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November 27 2:15 pm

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The Jewish Home | NOVEMBER 24, 2022


Leaders grow at Darchei

‫לא לעצמו‬ ‫נברא רק‬ ‫להועיל‬ ‫לאחריני‬ “The standout life lesson I learned from Darchei is ahavas Yisroel. I watched Rav Bender build a yeshiva with space for weaker students to thrive alongside mitzuyonim. This was unprecedented, and Rav Bender initially faced much opposition. Yet, he saw it as his achrayus to care for the needs of every bochur.

“Rav Bender would additionally call each of his talmidim to his office before Pesach to ensure that he was set up with new clothing and spending money. As talmidim, we saw what was unique about Darchei and this was the cause of our tremendous pride in the yeshiva.”

Tuvia Goldstein, Alumnus, 2006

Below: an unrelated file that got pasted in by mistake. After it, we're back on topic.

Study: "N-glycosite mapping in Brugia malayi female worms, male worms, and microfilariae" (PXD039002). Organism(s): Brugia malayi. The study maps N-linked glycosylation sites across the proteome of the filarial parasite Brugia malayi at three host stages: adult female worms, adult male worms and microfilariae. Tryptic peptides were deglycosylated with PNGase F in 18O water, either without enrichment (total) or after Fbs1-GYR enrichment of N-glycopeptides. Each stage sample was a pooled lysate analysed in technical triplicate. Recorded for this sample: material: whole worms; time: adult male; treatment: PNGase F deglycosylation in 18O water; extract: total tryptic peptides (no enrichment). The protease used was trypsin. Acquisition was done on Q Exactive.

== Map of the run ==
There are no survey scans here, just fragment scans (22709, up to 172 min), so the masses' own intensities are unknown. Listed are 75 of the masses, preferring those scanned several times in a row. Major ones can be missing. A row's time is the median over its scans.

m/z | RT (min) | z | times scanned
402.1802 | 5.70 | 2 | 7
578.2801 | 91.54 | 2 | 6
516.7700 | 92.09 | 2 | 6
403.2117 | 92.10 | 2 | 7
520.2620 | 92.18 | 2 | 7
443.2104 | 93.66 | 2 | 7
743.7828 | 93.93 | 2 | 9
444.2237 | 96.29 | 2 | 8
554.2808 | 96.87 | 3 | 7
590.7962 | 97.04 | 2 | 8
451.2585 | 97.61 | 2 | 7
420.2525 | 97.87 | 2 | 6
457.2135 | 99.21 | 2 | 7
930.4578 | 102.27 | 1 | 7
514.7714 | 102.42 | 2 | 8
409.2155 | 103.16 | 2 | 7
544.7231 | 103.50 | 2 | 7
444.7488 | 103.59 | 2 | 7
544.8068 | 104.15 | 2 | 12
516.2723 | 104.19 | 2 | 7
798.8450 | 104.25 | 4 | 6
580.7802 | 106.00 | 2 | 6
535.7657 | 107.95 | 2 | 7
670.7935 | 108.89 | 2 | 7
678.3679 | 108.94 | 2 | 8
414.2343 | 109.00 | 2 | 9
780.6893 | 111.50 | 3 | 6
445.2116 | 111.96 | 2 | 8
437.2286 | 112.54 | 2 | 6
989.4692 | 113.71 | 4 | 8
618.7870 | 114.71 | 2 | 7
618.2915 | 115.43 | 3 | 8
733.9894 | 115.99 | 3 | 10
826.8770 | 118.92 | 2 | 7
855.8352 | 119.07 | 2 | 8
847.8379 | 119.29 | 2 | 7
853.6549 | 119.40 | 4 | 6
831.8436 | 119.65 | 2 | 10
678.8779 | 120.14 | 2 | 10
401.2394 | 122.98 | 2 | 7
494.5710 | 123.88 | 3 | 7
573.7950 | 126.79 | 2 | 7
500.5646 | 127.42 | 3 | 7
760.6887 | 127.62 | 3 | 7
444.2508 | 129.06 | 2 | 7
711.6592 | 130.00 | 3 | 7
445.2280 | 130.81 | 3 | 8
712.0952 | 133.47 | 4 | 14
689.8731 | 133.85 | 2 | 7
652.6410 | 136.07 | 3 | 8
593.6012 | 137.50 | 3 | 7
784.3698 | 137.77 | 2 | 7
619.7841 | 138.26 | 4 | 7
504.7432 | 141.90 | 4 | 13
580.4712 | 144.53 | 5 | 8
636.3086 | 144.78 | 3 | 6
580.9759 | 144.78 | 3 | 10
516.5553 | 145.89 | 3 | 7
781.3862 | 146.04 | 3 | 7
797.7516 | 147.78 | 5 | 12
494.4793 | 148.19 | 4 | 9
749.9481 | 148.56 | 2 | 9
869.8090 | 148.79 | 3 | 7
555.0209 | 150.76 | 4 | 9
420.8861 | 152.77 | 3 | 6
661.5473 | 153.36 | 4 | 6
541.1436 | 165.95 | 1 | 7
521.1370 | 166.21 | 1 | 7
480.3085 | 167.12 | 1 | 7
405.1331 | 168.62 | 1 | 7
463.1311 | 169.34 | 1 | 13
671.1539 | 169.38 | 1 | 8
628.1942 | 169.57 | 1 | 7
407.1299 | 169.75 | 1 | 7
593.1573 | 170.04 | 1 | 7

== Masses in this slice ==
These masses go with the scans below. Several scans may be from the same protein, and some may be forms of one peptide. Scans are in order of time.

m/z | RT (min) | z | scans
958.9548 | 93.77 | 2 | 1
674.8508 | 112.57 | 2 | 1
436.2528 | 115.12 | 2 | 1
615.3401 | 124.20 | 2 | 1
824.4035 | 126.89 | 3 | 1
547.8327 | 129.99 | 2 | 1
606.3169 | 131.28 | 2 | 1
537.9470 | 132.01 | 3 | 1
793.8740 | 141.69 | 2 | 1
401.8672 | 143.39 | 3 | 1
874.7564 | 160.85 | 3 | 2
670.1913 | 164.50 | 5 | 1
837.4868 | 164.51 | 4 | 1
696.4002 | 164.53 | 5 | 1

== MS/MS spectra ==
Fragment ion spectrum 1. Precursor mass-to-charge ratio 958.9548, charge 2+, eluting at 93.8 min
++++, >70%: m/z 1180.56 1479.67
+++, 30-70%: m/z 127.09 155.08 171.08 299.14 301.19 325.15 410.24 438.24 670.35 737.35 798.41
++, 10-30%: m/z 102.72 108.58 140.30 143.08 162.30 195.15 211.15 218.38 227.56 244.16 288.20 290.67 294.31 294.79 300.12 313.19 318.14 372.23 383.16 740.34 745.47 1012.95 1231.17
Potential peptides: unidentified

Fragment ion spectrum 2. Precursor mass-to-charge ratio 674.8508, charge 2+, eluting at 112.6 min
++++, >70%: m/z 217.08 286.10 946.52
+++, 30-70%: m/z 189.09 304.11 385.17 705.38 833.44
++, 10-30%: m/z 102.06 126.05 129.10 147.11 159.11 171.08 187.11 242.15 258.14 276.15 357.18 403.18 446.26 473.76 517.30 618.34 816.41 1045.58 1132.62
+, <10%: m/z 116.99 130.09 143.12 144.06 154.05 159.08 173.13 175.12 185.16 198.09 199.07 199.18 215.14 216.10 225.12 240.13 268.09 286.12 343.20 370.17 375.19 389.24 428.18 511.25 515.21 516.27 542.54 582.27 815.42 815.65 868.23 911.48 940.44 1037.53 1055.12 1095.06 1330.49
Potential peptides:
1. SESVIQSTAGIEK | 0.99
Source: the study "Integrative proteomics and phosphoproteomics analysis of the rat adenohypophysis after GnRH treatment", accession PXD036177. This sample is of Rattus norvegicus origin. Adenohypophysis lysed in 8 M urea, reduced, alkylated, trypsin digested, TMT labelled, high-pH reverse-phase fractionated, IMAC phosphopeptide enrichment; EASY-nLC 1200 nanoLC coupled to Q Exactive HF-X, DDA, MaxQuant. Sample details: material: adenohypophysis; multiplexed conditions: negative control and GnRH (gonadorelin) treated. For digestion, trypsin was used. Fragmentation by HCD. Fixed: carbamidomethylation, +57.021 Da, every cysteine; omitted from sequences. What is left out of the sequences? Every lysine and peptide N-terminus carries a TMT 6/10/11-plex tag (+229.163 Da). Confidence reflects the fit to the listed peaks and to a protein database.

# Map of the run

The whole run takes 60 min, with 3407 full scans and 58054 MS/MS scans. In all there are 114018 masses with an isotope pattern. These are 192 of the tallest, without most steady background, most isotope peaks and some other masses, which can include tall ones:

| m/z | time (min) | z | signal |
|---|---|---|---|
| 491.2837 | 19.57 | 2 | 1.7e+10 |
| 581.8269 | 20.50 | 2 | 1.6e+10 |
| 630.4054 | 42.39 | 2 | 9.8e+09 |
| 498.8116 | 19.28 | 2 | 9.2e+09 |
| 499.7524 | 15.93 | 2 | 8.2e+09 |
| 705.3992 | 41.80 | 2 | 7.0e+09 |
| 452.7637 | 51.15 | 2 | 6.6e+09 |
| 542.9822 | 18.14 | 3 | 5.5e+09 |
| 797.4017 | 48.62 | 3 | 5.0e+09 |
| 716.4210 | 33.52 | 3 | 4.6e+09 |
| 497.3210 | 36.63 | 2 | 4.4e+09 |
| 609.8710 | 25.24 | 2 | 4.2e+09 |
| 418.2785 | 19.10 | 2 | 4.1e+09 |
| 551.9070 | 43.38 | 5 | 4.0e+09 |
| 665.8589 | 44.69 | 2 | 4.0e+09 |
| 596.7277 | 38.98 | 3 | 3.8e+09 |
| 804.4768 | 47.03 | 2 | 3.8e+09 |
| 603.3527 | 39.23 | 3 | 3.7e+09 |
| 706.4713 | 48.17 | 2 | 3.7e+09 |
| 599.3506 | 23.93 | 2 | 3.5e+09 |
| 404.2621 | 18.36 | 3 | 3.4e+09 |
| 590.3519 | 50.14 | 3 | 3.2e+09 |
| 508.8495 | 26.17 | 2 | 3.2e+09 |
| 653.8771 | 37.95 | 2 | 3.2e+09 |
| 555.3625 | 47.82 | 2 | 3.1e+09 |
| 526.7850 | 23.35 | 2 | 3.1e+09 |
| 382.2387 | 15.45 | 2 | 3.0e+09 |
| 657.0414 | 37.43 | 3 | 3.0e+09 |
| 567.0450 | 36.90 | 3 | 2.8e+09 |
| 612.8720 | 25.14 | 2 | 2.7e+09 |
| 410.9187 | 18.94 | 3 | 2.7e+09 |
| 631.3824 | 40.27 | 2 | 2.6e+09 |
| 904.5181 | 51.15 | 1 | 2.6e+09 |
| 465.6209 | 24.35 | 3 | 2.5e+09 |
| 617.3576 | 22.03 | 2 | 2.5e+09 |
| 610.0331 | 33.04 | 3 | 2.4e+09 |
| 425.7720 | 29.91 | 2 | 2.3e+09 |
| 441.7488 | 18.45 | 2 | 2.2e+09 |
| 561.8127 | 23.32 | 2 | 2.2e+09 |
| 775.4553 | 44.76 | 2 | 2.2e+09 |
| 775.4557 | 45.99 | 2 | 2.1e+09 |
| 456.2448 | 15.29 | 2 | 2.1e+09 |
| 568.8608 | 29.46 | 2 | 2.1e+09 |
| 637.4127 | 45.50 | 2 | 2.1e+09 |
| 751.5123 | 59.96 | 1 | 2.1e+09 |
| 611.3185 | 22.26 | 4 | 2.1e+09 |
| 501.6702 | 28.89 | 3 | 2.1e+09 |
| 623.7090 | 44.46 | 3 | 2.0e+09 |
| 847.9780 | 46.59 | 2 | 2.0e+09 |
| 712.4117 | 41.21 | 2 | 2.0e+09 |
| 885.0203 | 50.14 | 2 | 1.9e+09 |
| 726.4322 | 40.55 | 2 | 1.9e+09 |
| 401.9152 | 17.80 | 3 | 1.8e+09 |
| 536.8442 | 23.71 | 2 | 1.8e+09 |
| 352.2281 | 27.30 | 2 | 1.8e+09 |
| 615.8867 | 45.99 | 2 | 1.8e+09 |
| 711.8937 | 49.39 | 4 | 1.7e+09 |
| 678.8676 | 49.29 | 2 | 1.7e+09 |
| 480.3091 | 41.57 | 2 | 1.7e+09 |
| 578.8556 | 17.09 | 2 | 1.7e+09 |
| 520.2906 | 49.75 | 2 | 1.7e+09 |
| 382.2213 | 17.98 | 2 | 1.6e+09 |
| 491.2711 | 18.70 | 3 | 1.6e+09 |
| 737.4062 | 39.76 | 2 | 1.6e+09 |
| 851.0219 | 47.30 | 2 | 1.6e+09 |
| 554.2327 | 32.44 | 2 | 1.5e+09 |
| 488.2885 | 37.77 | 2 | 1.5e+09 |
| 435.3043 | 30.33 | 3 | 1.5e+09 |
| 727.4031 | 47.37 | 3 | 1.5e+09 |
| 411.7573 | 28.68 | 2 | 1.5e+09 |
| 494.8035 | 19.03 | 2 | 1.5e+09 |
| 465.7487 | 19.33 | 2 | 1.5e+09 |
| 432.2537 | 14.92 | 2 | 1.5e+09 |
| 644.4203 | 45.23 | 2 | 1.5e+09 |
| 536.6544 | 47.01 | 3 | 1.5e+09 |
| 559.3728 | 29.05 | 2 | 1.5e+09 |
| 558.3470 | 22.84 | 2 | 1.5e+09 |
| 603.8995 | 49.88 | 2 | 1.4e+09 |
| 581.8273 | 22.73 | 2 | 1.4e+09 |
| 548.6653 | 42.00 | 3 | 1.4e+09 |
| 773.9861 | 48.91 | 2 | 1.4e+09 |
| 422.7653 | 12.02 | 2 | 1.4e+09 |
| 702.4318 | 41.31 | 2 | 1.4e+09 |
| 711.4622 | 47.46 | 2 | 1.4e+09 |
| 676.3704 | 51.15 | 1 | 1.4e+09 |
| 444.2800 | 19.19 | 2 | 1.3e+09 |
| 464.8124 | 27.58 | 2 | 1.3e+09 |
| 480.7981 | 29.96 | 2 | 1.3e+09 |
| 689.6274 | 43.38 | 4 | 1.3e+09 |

Co-Founder, Northeast Philadelphia Community Kollel CEO, Maytav Bus Company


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Laurent Lamothe, who served under Martelly, and Jean-Henry Céant, who served under Moïse. (© The New York Times)


The Jewish Home | NOVEMBER 24, 2022



Cuban Pres. Visits Russia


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516.920.5626 � 588 CENTRAL AVE, CEDARHURST NY � SPADIDANY.COM police force in much of the capital, Portau-Prince. Last month, the Haitian government made an extraordinary appeal for armed intervention from abroad to help stabilize the nation. The United Nations Security Council voted to impose sanctions on gangs and individuals who fund them, but diplomats have not decided whether to send a multinational force. As gangs continue to torment the country, Canada and the United States